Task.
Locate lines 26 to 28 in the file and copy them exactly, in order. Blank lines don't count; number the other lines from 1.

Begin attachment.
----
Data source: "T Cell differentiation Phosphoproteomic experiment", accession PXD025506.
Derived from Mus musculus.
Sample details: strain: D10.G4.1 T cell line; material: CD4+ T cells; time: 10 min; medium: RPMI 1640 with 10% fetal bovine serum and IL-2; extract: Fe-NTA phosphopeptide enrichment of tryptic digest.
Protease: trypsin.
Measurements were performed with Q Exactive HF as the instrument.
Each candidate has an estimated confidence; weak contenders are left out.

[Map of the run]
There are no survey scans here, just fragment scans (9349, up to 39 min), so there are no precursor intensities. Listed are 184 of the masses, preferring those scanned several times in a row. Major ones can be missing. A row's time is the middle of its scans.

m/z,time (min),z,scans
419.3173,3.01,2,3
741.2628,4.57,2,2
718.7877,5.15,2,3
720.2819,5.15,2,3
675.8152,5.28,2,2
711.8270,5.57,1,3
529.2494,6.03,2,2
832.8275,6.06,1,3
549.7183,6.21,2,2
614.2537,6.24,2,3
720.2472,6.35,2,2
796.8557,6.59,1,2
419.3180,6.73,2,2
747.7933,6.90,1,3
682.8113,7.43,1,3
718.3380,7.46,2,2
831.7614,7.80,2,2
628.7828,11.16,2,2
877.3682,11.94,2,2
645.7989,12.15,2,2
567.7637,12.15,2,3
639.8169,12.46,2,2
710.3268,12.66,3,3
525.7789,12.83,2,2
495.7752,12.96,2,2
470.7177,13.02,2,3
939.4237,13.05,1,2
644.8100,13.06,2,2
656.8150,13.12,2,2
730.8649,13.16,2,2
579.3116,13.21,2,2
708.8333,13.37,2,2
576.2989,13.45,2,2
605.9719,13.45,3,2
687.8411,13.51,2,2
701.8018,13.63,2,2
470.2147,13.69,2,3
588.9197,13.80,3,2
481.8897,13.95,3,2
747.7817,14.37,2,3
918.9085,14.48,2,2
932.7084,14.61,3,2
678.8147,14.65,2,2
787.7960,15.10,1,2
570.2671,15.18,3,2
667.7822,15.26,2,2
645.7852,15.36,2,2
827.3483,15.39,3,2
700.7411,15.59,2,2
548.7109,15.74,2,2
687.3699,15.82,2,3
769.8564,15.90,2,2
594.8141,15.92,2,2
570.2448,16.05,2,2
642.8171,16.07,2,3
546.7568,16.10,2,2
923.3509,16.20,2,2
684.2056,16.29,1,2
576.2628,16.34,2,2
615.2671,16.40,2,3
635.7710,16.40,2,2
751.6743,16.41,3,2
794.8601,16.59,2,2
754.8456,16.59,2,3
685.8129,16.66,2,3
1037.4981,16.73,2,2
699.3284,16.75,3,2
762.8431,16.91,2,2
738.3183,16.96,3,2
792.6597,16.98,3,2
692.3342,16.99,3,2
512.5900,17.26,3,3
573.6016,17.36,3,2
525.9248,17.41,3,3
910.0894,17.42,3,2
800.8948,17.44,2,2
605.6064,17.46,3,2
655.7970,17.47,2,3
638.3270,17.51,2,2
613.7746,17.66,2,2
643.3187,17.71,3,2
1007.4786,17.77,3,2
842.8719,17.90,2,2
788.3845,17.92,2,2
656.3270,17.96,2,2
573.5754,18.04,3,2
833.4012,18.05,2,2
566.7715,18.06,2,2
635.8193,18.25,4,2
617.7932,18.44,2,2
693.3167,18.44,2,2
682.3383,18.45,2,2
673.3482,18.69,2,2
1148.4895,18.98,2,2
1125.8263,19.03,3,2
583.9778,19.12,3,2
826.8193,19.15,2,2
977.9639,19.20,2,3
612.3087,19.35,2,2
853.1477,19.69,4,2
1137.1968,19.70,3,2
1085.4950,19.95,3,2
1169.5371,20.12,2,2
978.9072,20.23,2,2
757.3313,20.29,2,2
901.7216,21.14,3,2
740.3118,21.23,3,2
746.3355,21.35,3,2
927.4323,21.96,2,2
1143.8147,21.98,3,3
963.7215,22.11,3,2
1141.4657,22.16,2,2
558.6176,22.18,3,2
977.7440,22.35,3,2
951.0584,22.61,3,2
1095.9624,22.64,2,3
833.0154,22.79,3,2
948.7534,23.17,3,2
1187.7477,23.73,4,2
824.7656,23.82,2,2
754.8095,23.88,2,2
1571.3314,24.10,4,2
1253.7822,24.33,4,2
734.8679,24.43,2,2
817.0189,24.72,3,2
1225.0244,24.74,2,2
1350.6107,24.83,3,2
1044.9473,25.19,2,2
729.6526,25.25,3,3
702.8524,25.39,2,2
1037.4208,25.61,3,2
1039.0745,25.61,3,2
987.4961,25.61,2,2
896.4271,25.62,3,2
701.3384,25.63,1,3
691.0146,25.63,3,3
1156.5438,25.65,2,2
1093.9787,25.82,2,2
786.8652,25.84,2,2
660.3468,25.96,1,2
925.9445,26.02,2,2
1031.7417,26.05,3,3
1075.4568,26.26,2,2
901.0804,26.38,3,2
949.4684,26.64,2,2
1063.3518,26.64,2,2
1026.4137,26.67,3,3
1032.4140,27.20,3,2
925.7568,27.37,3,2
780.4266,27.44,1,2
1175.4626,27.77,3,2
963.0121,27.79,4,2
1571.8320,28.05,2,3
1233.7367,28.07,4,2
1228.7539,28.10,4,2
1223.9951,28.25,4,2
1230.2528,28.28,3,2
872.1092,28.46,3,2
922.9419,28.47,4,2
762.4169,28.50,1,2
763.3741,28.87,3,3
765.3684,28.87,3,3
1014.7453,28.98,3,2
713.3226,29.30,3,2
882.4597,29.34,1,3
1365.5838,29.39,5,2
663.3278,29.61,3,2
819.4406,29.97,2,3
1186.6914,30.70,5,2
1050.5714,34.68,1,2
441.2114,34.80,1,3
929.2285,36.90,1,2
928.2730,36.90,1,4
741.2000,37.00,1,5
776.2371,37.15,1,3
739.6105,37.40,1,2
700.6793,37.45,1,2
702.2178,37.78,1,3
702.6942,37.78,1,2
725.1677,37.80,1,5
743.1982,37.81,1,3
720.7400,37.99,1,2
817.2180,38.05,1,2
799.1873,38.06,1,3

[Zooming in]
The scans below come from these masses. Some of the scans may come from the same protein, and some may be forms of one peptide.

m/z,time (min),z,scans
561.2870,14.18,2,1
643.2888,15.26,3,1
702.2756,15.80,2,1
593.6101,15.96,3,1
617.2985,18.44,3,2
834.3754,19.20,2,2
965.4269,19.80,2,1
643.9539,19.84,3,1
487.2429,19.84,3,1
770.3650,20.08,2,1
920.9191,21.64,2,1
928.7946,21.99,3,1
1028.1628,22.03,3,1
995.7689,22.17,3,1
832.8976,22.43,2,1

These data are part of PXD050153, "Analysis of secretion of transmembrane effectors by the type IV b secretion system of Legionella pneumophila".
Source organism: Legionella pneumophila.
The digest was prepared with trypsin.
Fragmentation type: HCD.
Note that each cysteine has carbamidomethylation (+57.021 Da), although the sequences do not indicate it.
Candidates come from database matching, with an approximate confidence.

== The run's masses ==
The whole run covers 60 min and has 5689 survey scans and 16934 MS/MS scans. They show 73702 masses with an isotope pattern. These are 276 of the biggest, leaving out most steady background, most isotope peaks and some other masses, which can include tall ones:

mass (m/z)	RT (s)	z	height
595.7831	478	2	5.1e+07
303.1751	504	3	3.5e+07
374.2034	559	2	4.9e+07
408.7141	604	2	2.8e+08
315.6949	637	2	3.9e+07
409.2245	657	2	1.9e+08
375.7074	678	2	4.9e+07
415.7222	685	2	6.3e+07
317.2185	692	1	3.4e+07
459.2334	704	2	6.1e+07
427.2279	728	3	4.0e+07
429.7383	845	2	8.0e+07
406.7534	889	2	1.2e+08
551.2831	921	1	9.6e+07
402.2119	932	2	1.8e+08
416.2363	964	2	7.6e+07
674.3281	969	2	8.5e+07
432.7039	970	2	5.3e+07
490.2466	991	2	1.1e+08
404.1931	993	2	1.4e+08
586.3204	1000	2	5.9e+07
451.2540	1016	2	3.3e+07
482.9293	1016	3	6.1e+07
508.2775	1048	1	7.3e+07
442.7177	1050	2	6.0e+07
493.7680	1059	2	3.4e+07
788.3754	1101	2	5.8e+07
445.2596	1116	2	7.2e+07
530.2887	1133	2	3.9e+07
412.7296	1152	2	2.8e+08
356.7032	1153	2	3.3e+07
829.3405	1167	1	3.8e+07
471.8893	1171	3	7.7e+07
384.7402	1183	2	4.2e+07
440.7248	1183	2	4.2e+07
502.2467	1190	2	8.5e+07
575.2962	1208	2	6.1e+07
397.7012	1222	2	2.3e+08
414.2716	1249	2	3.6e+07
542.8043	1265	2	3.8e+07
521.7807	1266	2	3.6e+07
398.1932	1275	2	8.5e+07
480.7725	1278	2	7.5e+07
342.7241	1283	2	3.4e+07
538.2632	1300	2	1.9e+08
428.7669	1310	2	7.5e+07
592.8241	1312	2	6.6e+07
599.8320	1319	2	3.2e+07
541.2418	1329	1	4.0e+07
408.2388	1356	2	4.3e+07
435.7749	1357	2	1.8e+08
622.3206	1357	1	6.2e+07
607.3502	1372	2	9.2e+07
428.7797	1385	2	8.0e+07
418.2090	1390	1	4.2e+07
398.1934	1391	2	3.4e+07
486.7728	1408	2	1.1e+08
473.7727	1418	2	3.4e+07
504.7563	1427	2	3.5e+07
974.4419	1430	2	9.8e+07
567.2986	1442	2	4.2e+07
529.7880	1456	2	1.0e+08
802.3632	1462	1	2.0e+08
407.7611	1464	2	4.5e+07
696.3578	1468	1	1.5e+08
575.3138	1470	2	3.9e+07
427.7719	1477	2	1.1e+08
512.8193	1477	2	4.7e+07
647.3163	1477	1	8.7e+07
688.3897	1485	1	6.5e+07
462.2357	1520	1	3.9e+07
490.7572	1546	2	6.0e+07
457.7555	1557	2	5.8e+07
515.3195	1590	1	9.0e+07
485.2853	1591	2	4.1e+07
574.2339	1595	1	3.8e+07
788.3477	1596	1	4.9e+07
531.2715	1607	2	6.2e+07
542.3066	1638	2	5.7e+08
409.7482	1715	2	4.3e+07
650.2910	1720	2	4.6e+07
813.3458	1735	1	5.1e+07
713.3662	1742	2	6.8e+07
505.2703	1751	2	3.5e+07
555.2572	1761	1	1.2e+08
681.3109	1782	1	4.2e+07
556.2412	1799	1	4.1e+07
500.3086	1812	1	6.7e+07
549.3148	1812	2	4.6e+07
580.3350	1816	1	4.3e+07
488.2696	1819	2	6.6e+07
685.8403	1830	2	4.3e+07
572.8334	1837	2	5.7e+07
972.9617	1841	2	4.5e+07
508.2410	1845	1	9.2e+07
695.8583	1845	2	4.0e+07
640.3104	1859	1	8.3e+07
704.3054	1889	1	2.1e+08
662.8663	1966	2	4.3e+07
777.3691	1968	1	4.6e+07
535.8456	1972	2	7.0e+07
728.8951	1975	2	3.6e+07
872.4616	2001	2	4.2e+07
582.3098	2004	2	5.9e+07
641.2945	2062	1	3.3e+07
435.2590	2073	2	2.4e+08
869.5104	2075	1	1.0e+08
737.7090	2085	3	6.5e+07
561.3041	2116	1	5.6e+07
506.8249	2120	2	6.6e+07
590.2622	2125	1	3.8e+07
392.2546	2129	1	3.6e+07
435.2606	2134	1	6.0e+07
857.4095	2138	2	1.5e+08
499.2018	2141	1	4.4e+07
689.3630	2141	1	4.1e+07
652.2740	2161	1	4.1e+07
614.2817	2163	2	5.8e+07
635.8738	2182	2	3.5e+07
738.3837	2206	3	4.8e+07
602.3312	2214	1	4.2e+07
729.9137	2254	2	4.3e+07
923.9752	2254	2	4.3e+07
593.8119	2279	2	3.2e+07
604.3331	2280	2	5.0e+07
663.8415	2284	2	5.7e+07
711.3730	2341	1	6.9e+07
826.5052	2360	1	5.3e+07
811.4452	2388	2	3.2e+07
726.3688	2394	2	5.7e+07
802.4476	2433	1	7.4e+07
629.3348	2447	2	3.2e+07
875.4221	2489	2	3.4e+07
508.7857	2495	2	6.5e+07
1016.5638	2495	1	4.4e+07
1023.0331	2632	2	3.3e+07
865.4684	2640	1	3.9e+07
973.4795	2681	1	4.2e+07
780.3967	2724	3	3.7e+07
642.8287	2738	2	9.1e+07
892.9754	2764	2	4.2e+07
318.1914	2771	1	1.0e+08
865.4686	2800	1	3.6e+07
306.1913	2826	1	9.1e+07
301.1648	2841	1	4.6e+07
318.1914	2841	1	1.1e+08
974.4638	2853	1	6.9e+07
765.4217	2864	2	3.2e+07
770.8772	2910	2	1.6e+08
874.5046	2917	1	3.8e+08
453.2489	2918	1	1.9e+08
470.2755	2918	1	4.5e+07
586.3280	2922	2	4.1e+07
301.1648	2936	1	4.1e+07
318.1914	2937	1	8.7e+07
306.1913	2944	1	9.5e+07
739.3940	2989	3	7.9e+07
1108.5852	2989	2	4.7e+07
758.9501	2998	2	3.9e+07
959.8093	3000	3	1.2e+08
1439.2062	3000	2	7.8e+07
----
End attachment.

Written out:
831.7614,7.80,2,2
628.7828,11.16,2,2
877.3682,11.94,2,2